History Optional Paper-1 Solution – 1997: Q.1 (c)

History Optional Paper-1 Solution – 1997: Q.1 (c)

Q.1 (c) Write a short essay on: “Skandagupta’s war with the Hunas”


Skandagupta was a king of Gupta Dynasty. He came upon the throne after the death of his father, Kumaragupta. At the close of the reign of Kumargupta, Pushyamitra, probably a tribe associated with the Hunas, had invaded Gupta Empire and defeated it. But, Skandagupta, the crown prince, restored the fortunes of Gupta Empire by defeating Pushyamitra. Bhitari Pillar inscription mentions Skandagupta defeating Pushyamitras.

Invasion of the Hunas

When Skandagupta came to the throne in 455 AD, he encountered several wars. The Pushyamitra danger had been averted, but one more formidable closely followed it: an invasion of the Hunas.

Hunas were ferocious barbarian hordes who belonged to the Central Asia. One branch of them, known as Epithalites or White Hunas invaded India through the north-western passes and threaten Gupta Empire. Threats were even more fearful due to the tale of the terrible atrocities and destruction which marked the advance of the Hunas.

Defeat of the Hunas

Once again, Skandagupta rose to the occassion and inflicted upon the barbarians a defeat so decisive that India was saved and for half a century, Hunas dared not to disturb Gupta Empire.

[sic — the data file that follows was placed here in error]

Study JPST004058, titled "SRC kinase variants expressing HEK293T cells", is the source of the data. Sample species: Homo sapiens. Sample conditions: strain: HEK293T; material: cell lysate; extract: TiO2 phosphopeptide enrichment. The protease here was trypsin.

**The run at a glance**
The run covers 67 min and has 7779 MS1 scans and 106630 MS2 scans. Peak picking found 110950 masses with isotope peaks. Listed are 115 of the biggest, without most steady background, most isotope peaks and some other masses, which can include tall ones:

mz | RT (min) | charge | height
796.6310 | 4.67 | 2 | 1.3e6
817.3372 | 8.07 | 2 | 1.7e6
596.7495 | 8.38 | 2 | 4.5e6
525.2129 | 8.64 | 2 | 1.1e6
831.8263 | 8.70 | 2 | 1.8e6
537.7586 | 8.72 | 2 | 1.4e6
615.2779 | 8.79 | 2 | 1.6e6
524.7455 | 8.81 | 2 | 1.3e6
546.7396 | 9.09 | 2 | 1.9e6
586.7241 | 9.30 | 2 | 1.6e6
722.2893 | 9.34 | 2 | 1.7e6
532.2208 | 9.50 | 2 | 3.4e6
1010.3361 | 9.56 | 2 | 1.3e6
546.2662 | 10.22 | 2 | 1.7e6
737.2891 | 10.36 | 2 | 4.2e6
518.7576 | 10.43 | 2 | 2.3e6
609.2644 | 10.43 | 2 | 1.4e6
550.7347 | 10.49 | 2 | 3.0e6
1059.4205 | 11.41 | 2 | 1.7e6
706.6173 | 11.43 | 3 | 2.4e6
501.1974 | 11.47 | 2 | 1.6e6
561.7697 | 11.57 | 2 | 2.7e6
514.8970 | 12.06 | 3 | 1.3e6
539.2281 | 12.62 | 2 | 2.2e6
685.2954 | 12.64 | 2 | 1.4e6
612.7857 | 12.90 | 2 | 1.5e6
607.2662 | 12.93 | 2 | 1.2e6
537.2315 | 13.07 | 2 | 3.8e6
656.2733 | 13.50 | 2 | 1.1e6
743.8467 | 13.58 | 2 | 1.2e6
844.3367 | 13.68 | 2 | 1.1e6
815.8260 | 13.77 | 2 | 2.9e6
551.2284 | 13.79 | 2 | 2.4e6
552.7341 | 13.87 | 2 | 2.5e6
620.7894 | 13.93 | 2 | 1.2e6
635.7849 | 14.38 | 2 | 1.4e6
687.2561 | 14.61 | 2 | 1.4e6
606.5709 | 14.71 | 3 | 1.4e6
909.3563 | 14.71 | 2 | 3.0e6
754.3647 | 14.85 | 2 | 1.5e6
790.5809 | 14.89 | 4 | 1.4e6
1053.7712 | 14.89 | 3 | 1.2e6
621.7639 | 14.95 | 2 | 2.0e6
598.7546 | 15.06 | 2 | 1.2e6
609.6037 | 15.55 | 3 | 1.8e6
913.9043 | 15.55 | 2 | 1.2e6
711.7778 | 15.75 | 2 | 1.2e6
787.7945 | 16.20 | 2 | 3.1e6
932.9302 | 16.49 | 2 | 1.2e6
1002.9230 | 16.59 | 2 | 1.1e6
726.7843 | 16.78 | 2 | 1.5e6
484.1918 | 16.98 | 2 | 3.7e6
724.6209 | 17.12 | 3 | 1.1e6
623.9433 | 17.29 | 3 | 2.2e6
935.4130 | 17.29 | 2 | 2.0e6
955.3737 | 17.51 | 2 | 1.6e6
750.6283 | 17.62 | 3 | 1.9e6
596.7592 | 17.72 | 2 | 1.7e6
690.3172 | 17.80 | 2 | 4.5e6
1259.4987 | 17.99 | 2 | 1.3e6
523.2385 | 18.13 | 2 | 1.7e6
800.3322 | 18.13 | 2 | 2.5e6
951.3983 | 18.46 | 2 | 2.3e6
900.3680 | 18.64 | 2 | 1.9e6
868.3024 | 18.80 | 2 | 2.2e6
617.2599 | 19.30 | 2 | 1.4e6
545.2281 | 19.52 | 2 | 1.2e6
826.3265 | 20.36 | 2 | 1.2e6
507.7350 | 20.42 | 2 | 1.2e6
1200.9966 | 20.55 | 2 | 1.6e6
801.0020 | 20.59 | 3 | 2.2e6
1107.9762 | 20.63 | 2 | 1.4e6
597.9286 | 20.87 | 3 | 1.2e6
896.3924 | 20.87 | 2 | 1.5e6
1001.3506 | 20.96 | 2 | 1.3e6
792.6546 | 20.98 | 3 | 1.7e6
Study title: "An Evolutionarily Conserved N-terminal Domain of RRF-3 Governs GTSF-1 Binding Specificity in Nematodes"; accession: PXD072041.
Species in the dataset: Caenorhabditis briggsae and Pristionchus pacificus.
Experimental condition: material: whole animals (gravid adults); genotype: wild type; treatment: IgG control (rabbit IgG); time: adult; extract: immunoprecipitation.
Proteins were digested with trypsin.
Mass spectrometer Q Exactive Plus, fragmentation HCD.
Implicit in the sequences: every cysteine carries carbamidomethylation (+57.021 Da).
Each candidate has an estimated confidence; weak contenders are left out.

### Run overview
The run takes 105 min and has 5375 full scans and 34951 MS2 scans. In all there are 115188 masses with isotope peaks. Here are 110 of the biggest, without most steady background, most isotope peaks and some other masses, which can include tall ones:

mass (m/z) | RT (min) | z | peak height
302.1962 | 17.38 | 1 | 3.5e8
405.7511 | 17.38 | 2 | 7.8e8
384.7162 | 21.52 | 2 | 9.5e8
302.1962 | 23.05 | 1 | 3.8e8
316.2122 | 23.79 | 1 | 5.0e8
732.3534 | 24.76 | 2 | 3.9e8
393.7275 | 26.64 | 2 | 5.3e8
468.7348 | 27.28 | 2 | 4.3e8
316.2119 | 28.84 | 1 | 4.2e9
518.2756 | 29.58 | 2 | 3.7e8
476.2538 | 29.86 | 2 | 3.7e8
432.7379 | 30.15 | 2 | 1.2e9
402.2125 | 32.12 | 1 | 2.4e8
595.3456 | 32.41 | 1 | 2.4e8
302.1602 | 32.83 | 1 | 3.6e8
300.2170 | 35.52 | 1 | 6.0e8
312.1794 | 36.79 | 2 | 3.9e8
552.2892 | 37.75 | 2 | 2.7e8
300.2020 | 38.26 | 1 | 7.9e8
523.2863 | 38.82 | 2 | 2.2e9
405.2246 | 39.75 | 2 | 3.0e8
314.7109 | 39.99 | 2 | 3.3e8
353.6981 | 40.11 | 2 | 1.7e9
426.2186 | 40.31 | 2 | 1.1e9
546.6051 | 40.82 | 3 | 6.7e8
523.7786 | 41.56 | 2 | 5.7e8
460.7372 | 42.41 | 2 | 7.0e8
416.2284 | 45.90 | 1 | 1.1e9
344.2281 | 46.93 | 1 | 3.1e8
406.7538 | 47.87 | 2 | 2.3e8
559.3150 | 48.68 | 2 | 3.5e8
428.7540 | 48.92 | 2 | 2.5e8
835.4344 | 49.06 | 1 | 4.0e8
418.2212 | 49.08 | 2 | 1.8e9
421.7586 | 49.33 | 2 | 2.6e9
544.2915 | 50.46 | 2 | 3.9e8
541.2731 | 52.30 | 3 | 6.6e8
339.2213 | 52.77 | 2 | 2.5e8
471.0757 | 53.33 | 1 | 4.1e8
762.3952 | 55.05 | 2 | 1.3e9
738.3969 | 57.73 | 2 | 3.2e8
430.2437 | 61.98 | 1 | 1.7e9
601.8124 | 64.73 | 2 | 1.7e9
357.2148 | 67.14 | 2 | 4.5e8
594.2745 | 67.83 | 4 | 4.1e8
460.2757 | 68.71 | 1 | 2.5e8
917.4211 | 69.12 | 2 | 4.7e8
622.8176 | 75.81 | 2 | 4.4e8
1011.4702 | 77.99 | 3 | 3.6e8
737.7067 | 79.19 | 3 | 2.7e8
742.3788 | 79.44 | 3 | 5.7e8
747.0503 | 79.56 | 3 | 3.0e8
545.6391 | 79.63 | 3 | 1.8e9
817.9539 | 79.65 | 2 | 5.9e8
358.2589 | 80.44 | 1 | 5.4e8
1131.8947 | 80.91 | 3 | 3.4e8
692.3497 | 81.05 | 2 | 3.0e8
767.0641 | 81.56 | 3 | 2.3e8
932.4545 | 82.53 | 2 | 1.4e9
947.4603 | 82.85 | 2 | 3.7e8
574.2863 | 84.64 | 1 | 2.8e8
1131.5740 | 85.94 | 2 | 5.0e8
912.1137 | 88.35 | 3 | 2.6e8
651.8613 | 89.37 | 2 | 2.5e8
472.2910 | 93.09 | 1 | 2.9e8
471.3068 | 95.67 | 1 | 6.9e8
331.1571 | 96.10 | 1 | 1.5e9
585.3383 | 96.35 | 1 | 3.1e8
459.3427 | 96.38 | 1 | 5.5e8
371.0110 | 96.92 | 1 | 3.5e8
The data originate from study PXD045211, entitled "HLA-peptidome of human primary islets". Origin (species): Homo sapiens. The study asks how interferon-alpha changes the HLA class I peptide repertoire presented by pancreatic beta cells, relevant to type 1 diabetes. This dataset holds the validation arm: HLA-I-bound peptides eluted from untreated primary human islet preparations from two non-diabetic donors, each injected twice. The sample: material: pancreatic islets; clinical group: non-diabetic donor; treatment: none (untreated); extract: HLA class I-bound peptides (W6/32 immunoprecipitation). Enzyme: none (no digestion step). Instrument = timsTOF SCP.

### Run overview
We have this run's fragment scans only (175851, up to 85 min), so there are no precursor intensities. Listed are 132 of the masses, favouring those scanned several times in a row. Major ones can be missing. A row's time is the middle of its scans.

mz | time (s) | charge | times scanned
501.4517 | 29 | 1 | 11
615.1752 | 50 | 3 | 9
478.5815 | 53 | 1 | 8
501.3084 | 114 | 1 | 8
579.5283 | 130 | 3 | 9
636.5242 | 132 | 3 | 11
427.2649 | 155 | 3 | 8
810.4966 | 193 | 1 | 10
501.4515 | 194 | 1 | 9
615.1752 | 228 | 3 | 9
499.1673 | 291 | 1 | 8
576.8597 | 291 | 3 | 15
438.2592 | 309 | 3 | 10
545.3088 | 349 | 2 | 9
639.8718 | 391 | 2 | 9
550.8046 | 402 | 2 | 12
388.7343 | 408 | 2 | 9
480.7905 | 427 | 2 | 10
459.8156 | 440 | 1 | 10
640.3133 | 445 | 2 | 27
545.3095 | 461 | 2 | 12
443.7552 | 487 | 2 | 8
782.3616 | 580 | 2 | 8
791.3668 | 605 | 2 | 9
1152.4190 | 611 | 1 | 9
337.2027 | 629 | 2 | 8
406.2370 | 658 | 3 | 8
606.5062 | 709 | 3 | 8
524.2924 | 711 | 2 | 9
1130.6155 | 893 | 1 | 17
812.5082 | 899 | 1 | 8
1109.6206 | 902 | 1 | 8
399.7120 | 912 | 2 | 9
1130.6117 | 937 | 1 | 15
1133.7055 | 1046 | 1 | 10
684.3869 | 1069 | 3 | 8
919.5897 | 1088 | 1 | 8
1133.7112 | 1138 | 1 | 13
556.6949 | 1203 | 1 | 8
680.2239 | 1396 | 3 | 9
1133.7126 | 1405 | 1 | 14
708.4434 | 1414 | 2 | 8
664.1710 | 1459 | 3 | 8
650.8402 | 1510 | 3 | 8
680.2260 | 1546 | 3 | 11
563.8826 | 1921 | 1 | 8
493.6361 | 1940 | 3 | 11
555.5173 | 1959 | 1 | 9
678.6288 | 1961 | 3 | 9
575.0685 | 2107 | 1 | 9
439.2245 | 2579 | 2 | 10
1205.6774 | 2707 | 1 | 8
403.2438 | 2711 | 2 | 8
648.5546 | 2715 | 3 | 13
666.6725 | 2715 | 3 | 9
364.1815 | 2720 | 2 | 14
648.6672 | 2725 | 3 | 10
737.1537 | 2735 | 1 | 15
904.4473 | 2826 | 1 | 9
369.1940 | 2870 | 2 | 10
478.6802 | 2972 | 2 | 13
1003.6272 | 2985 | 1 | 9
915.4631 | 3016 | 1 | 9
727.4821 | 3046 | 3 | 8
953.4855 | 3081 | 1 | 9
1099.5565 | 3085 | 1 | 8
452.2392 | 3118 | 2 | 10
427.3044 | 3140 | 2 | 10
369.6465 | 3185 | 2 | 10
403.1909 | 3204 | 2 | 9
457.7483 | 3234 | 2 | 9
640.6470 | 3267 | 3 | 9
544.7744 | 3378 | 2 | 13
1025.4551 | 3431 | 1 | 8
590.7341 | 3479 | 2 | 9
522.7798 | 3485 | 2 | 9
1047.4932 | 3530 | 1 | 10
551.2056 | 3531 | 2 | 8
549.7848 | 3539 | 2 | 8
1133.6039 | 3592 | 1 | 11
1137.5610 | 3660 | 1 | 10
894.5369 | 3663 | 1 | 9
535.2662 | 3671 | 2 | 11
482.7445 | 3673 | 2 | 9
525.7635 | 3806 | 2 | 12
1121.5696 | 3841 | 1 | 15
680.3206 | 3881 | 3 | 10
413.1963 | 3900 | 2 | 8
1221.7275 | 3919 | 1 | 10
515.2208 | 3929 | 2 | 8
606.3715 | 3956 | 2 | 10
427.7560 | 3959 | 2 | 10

In the light of the Hunas raids and conquests in other countries like Persia, the victory of Skadagupta can be considered as one of the greatest achievements of the age.This heroic feat fully entitled Skandagupta to the title of Vikramaditya, which Samudragupta and Chandraguta2 did before him.

Evidences of Skandagupta’s war with Hunas

(1) Bhitari pillar inscription mentions Huna invasion and defeat by Skandagupta.
(2) Junagarh inscription also mentions the defeat of mlechhas (most probably Hunas) at the hand of Skandagupta.
(3) In the year 465, a Brahman, when endowing a temple to the Sun in Gupta Empire, described the rule of his king in the central parts of the empire as “augmenting and victorious” probably indicating Skandagupta victory over Hunas.

Impact of Huna invasion

Huna war and other battles must have proved a great strain on  the financial resources of the empire. Probably that is the reason, gold coins issued by Skandagupta were not only comparatively small in numbers but also show depreciation in the purity of gold.

Huna’s invasions also occured probably at the close of Sakandagupta’s reign and also after his death. Huna invasions were one of the main reasons of the decline of Gupta Empire.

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